Snow, ice, sleet, rain, hail and any type of inclement winter weather can ruin even the most well laid running plans. While I currently reside in Northern California, I am no stranger to cold weather winter workouts. Growing up in Oregon and attending college in Washington, I have had my share of mornings waking up to sub-freezing temperatures, ice covered roads, wind, rain and snow drifts. Winter training can be hard, however, it is necessary for optimum spring racing performance and keeping your spirits high during those cold winter months.
So how do you make those early mornings or late nights a little easier? I’m letting you in on the secrets to more bearable winter training and faster race times come spring!
Warm-up inside. Before you even open the door you should get your heart rate up, your blood flowing and get your body warm. Do a set of jumping jacks, squats, high knee runs, shadow boxing and side shuffles for 10 minutes before you head outside. This way you are already warm before you leave the house.
Dress in layers. When running in the cold you need to be able to stay comfortable during the whole run. Wear a base-layer, a shirt, a vest or jacket, gloves and a hat. In extremely cold temperatures, such as 20 degrees and below you will need to add an extra layer for every 10 degree drop in temperature. In 10 degree weather you might wear a base layer and two extra shirts, two pairs of running tights, gloves, a hat, mittens and a neck warmer. The colder the temperature, the more layers you add. As a general rule, you should dress as if it is 20 degrees warmer than it actually is because as you run you will warm up slightly and don’t want to be dressed too warm.
Be reflective. It gets dark much earlier in the winter and making sure you are seen on your run can mean the difference between life and death. Visibility in winter weather is often very poor so make sure you can be seen. Wear fluorescent colors like bright yellows and greens, wear a reflective vest or jacket, one of my favorites is the Nike Shield Flash Jacket, and use a headlamp. Headlamps help oncoming traffic see you and light your path. Win-win!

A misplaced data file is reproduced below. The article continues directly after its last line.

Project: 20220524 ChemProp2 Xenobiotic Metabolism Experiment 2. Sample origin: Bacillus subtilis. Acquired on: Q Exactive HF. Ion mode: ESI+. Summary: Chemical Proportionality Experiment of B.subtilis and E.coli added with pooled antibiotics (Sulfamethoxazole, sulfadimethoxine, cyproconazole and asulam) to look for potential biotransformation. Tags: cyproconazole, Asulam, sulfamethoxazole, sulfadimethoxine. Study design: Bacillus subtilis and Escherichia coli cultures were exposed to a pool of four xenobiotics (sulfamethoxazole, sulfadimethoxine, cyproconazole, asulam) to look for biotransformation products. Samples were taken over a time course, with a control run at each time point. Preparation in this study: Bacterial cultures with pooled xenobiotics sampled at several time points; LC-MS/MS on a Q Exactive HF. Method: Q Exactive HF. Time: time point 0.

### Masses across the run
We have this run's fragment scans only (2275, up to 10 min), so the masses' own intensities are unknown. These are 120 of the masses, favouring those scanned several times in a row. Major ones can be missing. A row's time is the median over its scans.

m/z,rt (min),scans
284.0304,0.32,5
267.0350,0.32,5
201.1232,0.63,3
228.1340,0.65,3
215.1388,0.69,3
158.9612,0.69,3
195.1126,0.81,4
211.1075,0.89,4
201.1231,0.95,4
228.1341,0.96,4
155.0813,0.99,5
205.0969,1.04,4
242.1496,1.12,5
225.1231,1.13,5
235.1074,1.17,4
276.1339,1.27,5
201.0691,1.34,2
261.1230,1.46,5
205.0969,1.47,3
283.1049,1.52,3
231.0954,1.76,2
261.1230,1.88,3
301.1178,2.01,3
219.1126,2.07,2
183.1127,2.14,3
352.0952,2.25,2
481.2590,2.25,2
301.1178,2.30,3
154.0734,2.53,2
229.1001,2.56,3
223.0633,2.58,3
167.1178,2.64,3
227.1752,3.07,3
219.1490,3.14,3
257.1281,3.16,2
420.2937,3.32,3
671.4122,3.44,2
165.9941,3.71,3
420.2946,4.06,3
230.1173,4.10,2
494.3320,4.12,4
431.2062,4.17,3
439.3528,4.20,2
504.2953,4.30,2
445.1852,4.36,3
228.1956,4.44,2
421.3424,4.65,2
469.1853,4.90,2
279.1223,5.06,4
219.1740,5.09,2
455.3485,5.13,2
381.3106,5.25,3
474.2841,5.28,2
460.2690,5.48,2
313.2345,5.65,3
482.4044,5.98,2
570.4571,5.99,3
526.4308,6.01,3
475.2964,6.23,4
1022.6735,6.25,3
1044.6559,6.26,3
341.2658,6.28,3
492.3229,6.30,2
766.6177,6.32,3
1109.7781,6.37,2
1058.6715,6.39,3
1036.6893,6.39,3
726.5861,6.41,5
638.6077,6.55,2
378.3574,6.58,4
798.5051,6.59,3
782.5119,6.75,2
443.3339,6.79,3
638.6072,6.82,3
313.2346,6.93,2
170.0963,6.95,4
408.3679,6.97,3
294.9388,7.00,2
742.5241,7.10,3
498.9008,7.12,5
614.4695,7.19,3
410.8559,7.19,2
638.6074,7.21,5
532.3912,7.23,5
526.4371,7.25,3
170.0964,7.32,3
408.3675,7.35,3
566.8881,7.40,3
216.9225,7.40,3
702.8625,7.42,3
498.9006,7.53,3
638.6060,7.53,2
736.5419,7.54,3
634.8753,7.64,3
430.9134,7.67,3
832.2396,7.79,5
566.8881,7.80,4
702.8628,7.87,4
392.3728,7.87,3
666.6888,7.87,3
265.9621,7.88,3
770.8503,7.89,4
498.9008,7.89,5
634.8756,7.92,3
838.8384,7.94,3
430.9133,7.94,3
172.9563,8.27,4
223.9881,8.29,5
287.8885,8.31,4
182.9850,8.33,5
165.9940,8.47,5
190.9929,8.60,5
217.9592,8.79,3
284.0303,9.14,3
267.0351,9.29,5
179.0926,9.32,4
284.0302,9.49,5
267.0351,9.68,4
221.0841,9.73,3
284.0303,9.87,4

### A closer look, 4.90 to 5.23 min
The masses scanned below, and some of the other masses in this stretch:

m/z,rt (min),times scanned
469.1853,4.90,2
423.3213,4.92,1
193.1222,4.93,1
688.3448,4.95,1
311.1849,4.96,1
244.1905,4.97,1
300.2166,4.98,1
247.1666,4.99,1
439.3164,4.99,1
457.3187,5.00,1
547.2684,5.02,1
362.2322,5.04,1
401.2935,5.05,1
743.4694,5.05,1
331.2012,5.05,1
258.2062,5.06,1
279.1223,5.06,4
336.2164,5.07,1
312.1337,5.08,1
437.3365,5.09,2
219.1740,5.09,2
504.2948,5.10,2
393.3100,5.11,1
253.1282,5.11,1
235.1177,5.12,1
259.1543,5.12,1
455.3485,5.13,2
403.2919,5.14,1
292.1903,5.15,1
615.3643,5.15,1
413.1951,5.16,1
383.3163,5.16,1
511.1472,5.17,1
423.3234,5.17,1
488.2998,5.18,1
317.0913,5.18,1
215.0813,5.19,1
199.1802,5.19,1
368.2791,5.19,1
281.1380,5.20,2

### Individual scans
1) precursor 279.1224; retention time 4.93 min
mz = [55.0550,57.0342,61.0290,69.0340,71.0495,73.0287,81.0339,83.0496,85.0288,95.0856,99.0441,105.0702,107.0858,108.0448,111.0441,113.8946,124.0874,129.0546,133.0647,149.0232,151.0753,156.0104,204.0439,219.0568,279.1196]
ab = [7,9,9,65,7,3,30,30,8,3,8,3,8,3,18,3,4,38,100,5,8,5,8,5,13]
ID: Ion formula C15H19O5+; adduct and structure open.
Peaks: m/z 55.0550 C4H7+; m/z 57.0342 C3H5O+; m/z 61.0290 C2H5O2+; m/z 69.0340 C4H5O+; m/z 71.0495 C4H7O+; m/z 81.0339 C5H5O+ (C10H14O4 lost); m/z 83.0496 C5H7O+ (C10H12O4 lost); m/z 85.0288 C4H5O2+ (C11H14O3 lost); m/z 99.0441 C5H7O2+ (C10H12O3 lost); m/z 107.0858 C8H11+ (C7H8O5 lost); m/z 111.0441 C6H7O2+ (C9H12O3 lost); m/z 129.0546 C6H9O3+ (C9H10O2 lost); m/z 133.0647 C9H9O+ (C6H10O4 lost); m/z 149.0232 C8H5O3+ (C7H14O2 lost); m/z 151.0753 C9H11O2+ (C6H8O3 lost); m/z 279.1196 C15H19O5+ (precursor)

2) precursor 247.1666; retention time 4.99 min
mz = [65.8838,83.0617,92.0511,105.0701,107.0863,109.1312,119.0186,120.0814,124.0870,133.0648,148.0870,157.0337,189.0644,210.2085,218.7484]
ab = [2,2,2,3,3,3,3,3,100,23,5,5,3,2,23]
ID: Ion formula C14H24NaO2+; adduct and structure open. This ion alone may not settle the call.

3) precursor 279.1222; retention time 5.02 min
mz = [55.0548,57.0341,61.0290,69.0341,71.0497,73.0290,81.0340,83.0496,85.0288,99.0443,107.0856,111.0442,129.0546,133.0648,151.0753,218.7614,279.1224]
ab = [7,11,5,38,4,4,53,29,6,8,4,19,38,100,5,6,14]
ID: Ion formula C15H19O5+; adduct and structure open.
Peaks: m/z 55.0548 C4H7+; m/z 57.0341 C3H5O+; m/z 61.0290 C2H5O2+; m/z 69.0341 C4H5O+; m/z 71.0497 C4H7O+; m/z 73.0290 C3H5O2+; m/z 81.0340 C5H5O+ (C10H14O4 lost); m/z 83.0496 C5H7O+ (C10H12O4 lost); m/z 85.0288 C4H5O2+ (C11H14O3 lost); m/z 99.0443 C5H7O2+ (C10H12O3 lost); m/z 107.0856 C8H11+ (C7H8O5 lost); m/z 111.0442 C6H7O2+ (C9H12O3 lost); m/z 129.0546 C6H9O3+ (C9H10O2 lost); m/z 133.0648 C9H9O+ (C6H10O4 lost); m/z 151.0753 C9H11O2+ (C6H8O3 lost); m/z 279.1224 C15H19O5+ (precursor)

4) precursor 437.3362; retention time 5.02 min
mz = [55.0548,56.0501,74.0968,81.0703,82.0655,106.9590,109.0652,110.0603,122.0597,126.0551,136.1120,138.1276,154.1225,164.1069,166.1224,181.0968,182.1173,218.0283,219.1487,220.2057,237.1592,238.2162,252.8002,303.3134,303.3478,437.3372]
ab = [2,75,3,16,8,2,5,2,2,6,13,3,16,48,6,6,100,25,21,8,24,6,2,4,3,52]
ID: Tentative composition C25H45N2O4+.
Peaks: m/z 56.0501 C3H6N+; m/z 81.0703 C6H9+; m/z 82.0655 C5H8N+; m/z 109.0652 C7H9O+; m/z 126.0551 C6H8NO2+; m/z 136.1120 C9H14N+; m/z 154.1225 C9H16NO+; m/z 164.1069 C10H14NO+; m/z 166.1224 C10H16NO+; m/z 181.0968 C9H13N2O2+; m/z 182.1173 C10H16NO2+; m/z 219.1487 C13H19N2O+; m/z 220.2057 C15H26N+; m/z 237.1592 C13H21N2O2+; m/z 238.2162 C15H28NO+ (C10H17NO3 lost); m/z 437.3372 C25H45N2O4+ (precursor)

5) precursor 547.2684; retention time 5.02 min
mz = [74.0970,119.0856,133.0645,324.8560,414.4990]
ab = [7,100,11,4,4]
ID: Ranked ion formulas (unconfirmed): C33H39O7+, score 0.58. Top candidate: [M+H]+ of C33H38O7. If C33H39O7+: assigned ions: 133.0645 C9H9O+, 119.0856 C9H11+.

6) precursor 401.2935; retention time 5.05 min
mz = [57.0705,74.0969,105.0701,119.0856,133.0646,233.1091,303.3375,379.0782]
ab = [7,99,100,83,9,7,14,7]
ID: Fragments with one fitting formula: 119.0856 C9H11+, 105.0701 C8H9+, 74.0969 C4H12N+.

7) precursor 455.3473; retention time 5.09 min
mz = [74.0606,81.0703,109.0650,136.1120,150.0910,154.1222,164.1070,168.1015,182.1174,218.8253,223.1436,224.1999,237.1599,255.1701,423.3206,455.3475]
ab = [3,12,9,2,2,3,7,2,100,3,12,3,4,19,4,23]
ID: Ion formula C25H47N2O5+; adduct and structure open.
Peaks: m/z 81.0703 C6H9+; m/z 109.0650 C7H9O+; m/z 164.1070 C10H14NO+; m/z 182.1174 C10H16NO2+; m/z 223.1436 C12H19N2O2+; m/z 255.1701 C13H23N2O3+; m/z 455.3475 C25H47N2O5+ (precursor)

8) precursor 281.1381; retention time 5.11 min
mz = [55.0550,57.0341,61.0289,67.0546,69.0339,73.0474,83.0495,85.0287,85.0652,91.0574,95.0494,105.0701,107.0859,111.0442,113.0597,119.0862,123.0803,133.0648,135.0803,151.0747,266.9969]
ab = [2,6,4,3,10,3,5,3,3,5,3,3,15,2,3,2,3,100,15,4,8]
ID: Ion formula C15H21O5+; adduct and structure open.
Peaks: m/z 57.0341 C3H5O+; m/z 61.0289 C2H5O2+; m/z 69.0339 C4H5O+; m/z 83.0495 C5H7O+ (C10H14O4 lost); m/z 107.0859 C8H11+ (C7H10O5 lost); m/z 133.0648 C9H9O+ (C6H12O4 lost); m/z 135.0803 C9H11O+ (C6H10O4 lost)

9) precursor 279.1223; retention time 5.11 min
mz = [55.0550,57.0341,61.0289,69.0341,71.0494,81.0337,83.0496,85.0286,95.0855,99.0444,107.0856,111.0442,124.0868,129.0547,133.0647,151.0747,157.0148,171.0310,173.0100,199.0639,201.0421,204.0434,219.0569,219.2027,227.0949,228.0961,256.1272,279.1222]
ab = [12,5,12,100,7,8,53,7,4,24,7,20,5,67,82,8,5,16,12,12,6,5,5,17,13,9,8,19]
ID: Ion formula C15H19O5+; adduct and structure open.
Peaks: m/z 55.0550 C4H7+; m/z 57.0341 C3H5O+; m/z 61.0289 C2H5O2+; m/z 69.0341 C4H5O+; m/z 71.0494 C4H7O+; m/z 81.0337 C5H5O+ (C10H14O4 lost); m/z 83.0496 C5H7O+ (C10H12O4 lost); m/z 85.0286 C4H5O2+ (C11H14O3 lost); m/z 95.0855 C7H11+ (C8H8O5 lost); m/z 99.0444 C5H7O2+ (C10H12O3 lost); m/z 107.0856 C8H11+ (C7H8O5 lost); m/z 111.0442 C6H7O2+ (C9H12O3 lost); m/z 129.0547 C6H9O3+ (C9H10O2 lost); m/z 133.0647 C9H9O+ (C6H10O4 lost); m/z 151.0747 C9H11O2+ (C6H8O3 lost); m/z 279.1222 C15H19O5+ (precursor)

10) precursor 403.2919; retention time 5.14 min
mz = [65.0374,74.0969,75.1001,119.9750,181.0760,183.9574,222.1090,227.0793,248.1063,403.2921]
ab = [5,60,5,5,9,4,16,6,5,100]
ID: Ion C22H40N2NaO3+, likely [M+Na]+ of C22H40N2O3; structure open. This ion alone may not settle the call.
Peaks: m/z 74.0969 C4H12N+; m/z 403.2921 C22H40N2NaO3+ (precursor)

Run for maintenance. Don’t expect to get your fastest run in during the winter. During these cold months, focus on building and maintaining your base, while running injury free.
Wear appropriate footwear. Look for shoes with water repellent technology. Gore-Tex and Nike Shield technology are two of my favorites. They repel water and keep your feet dry and warm. When running in ice and snow you need extra traction. Yaktrax is a traction device designed to fit over your favorite running shoes. Yaktrax Run is a combination of removable spikes and steel coils that fit easily over the soles of your shoes and allow you to grip the road even in the toughest conditions.
Wool is your friend. Look for fabrics with wool to help pull moisture away from your skin and keep you warm even when wet. Your feet are especially important and wool socks will help prevent blisters and keep your feet warm. My favorite wool running socks are Feetures! Elite Merino+. Bonus, they come in lots of bright colors! Smartwool is another great brand that sells wool running gear like base layers, pullovers and socks.
Buddy Up. I’ve said it before and I’ll say it again. Having a friend counting on you is probably the MOST IMPORTANT thing you can do to commit to a wet, cold winter run. You can’t leave a friend behind and running with a buddy makes the cold winter miles seem more bearable. If you need to find a race or running club to keep you motivated check out the Road Runners Club of America.
Of course, if the weather outside is absolutely unbearable, you can always take your run to the treadmill. Treadmill running can have great benefits, one of which is that you are on a stable, controllable surface that you would not find on icy, snow covered roads. If you’re more adventurous, follow my tips for running outside and you will be able to maintain and build fitness even in the worst of weather.